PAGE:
If you’re on Facebook, chances are you’ve added the iLike application: with 11 million users to date, it is by far the much-hyped social network’s favourite music tool. Yet as CEO and MidemNet 2008 speaker Ali Partovi points out, iLike won’t stop there. Its new Universal Artist Dashboard aspires to become a one-stop shop for online artist promotion, enabling them to upload data (tour dates, new songs, whatever) to all social networks at once, thereby effortlessly reaching potential millions in one go. Partovi explains all, here…
“iLike is now established beyond music discovery. We’re a communication platform for artists, a key part of the dialogue on what are the best ways to communicate with fans. We’re now focused on the principle of ‘post once, put it everywhere,’ or simple syndication.
“What we just did with U2 is a perfect example. At a meeting, Bono sang along to rare track ‘Wave of Sorrow’; we allowed them to film this with a cameraphone and then post it straight to their iLike profile straight from the phone. This way, any artist can speak directly to their fans. We’ve spent the past six weeks touring and meeting artists; Bono understood the significance of what we’re doing and decided to record that on the spot. U2 is one of the many acts who can reach more people through iLike than through MySpace; ten times more in their case.
“Obviously, doing things like that aren’t always easy from a rights point of view. In this case, the clip’s promotional value is quite evident. Over time, new rights models will be established; what YouTube works out with the labels will be highly determinant, I think.
“We now have 11 million people using our Facebook application and that’s growing by a million every ten days… so it’s hard to keep track of! Across all plaforms, we have 16 million users. There were 5-10 music apps available at the launch of Facebook; I think what made the difference for us was that we really focused on the unique aspects of the Facebook environment. Others were thinking about drawing traffic out of Facebook; we were thinking about keeping them in. Today, given that all of the other Facebook music apps have a tenth of our users, the extent of our dominance is pretty surprising.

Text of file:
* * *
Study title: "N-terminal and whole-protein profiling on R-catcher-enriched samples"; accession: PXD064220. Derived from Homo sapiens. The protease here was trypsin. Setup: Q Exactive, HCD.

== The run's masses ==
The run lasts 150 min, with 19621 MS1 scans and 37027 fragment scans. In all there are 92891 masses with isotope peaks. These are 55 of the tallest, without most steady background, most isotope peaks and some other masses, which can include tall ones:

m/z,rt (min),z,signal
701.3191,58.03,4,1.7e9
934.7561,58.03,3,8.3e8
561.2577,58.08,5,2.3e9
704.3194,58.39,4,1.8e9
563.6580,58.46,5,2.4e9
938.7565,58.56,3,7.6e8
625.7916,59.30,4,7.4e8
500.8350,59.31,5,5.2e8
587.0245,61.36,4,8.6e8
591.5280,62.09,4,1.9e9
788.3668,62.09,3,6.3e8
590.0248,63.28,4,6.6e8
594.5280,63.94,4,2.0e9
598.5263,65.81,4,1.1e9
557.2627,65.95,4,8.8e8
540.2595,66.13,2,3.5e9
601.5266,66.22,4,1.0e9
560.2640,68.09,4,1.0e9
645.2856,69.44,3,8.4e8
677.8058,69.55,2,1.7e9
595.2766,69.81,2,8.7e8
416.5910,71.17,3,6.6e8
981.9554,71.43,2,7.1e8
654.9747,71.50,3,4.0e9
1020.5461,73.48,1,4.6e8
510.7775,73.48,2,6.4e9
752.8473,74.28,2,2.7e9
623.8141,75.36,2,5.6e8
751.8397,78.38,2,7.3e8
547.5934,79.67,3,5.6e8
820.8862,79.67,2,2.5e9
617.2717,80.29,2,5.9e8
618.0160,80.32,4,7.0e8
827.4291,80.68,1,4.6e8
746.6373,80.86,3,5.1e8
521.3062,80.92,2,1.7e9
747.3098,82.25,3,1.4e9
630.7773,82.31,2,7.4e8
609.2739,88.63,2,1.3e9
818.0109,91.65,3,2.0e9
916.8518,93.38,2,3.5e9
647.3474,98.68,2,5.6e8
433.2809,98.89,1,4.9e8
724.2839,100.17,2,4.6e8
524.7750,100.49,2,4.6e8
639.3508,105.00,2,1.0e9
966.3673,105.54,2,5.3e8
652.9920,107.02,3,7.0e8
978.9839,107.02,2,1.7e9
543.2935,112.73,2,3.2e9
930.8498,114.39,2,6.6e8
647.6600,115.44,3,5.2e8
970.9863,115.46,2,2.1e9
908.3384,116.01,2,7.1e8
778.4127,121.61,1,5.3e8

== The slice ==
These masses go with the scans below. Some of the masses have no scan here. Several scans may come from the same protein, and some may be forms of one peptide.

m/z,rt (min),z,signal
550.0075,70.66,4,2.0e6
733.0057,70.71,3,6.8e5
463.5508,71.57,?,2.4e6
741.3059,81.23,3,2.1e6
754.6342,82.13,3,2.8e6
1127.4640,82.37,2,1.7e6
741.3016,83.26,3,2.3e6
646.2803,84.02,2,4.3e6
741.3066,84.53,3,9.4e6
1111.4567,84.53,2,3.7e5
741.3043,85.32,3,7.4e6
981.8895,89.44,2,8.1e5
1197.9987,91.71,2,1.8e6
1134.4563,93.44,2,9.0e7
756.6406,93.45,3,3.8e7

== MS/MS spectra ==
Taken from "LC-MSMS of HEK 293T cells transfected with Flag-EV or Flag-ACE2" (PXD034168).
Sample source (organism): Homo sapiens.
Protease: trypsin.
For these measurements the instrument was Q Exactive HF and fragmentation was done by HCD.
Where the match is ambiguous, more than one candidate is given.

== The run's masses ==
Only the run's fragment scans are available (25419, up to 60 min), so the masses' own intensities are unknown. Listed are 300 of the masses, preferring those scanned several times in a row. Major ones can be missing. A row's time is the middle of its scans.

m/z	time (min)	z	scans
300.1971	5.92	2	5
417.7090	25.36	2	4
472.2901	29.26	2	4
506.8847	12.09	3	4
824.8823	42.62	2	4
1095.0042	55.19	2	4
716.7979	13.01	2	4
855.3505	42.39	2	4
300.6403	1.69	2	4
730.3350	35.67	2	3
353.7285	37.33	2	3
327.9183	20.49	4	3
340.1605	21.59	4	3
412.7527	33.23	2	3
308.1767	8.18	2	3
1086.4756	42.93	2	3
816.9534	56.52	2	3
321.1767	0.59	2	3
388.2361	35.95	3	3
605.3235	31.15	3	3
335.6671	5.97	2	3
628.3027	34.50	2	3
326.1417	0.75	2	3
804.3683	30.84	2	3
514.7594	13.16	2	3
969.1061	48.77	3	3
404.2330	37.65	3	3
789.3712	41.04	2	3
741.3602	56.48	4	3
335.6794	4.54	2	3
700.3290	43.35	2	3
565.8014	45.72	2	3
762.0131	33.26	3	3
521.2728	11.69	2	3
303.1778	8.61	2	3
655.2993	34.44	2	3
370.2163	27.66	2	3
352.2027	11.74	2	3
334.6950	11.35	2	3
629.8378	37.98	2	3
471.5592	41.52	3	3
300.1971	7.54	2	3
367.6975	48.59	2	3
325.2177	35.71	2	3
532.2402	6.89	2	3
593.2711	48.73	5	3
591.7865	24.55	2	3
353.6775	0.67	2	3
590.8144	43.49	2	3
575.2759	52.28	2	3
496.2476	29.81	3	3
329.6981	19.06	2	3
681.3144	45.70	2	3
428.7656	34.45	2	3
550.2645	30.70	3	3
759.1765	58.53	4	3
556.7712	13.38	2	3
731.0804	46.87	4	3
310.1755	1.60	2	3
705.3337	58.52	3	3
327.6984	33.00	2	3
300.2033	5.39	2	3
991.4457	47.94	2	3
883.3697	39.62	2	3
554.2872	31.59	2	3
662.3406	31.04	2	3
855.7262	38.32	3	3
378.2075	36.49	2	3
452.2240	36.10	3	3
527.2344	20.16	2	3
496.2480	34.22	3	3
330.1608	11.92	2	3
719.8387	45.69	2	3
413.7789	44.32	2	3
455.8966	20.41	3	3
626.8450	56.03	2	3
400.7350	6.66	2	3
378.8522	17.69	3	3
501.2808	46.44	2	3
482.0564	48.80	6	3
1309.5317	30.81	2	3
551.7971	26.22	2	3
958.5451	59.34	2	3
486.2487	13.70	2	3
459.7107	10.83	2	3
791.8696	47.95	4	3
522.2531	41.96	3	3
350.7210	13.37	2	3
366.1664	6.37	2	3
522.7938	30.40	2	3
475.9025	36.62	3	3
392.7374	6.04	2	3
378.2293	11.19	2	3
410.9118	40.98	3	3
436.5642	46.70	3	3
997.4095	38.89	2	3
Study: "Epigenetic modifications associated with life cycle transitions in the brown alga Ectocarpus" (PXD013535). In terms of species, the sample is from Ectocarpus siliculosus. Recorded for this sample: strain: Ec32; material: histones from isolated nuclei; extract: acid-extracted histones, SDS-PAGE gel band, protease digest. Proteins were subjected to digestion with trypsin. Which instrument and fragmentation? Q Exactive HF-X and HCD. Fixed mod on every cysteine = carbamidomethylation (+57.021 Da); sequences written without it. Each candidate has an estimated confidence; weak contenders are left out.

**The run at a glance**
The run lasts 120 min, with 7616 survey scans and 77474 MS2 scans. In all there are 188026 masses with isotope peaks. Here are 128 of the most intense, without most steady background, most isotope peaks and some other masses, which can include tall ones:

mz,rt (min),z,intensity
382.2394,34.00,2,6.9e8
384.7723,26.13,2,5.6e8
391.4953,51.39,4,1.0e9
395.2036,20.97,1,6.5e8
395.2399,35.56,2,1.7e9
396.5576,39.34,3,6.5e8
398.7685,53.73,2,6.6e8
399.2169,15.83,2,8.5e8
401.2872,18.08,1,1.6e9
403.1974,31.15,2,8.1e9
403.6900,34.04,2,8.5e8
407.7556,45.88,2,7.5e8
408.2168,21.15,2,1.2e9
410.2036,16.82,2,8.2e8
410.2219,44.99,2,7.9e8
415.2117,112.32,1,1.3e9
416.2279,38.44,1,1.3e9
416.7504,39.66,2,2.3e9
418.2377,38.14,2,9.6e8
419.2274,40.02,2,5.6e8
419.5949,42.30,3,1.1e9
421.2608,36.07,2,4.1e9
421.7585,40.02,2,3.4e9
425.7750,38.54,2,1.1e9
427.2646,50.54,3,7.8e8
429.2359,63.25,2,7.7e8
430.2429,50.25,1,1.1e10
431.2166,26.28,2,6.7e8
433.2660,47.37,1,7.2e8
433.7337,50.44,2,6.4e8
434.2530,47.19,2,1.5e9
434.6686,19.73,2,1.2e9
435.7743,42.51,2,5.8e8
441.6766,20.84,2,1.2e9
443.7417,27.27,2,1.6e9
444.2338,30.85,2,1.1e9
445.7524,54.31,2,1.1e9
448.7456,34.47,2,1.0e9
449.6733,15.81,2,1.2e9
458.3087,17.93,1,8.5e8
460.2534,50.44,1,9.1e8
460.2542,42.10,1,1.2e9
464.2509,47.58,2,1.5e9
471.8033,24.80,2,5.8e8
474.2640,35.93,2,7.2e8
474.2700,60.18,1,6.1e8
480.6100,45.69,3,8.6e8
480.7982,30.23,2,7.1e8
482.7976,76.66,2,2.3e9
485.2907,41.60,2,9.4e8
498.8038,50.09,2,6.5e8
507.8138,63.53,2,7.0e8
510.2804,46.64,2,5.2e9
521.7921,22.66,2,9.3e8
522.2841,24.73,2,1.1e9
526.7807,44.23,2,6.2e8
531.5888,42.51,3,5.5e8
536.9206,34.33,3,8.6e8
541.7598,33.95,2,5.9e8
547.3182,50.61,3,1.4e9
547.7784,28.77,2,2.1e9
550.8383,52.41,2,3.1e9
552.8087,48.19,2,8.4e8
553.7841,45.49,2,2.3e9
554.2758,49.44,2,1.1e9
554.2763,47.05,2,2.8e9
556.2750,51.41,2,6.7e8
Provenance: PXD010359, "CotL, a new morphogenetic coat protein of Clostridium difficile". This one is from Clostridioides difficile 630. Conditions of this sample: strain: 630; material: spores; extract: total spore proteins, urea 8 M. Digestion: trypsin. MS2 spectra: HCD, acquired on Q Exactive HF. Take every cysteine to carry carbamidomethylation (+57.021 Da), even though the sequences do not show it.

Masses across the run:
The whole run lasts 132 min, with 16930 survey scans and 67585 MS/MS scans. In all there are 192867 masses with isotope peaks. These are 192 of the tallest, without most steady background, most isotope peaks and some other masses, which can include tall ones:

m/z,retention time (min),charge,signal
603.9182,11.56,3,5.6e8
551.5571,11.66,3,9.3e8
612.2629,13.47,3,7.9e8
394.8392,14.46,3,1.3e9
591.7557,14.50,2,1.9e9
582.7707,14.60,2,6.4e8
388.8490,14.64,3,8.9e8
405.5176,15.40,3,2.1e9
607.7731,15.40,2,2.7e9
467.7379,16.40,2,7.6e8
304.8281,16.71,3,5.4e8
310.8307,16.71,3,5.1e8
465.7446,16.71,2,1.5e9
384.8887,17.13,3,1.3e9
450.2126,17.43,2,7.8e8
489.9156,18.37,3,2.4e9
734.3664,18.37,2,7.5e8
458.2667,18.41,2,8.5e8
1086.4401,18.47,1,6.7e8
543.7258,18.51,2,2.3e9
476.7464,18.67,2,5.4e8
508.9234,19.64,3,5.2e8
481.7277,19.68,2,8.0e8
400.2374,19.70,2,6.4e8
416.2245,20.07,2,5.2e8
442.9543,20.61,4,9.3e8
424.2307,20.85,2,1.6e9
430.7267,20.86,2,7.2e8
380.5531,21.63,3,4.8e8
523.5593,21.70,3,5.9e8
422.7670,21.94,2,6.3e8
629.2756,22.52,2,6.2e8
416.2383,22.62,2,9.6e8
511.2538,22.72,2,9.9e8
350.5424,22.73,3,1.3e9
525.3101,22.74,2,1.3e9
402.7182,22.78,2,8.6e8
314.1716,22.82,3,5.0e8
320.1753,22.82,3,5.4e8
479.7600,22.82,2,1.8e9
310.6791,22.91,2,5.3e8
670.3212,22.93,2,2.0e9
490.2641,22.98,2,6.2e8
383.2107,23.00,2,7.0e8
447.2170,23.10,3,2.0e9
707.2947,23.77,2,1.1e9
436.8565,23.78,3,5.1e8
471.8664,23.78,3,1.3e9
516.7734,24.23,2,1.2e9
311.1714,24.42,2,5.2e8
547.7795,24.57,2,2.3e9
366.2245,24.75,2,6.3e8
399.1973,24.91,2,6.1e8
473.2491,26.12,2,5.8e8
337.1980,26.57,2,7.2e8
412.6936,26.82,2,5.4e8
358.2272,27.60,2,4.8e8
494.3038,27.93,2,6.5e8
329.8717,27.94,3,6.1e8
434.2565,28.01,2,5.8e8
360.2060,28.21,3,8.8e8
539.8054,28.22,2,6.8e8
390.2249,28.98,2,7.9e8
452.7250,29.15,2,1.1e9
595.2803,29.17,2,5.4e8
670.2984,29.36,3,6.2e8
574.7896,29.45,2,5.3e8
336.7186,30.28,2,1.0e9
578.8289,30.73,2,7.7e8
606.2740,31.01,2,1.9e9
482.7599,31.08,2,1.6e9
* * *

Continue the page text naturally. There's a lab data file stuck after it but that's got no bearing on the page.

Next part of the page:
“In terms of actually making money, we generate tons of pages in Facebook; our links to purchase music and concert tickets generate revenue; plus the ‘full canvas’ view of our app can include banner ads now. So there’s no mystery as to how we generate revenue.
“The idea for our Universal Artist Dashboard came from the realisation that MySpace was indeed groundbreaking, but that it illustrated artists’ need for visibility more than it served it. With syndication, artists just have one stop, rather than having to stay on top of what’s the most fashionable nightclub [in this case MySpace, Facebook, or whatever]. Furthermore, Google’s recent announcement of OpenSocial [which gives the possibility to make apps compatible with all social networks… except Facebook!]will make it all the more feasible for us to do that.
“If you include hit counters or Paypal modules, widgets have been part of the internet for a whole decade. But rather than ‘widget’, which implies something small, I prefer the term ‘syndication’, as that allows to create something more ubiquitous. That holds real promise for the music business. By allowing music to reach a larger audience, syndication favours the music publishing approach of taking a smaller chunk of a larger pie. So I hope the industry will start lowering their marginal prices in order to meet that. For now, we’re mainly using 30-second clips, but even that way, we’re accumulating eyeballs…”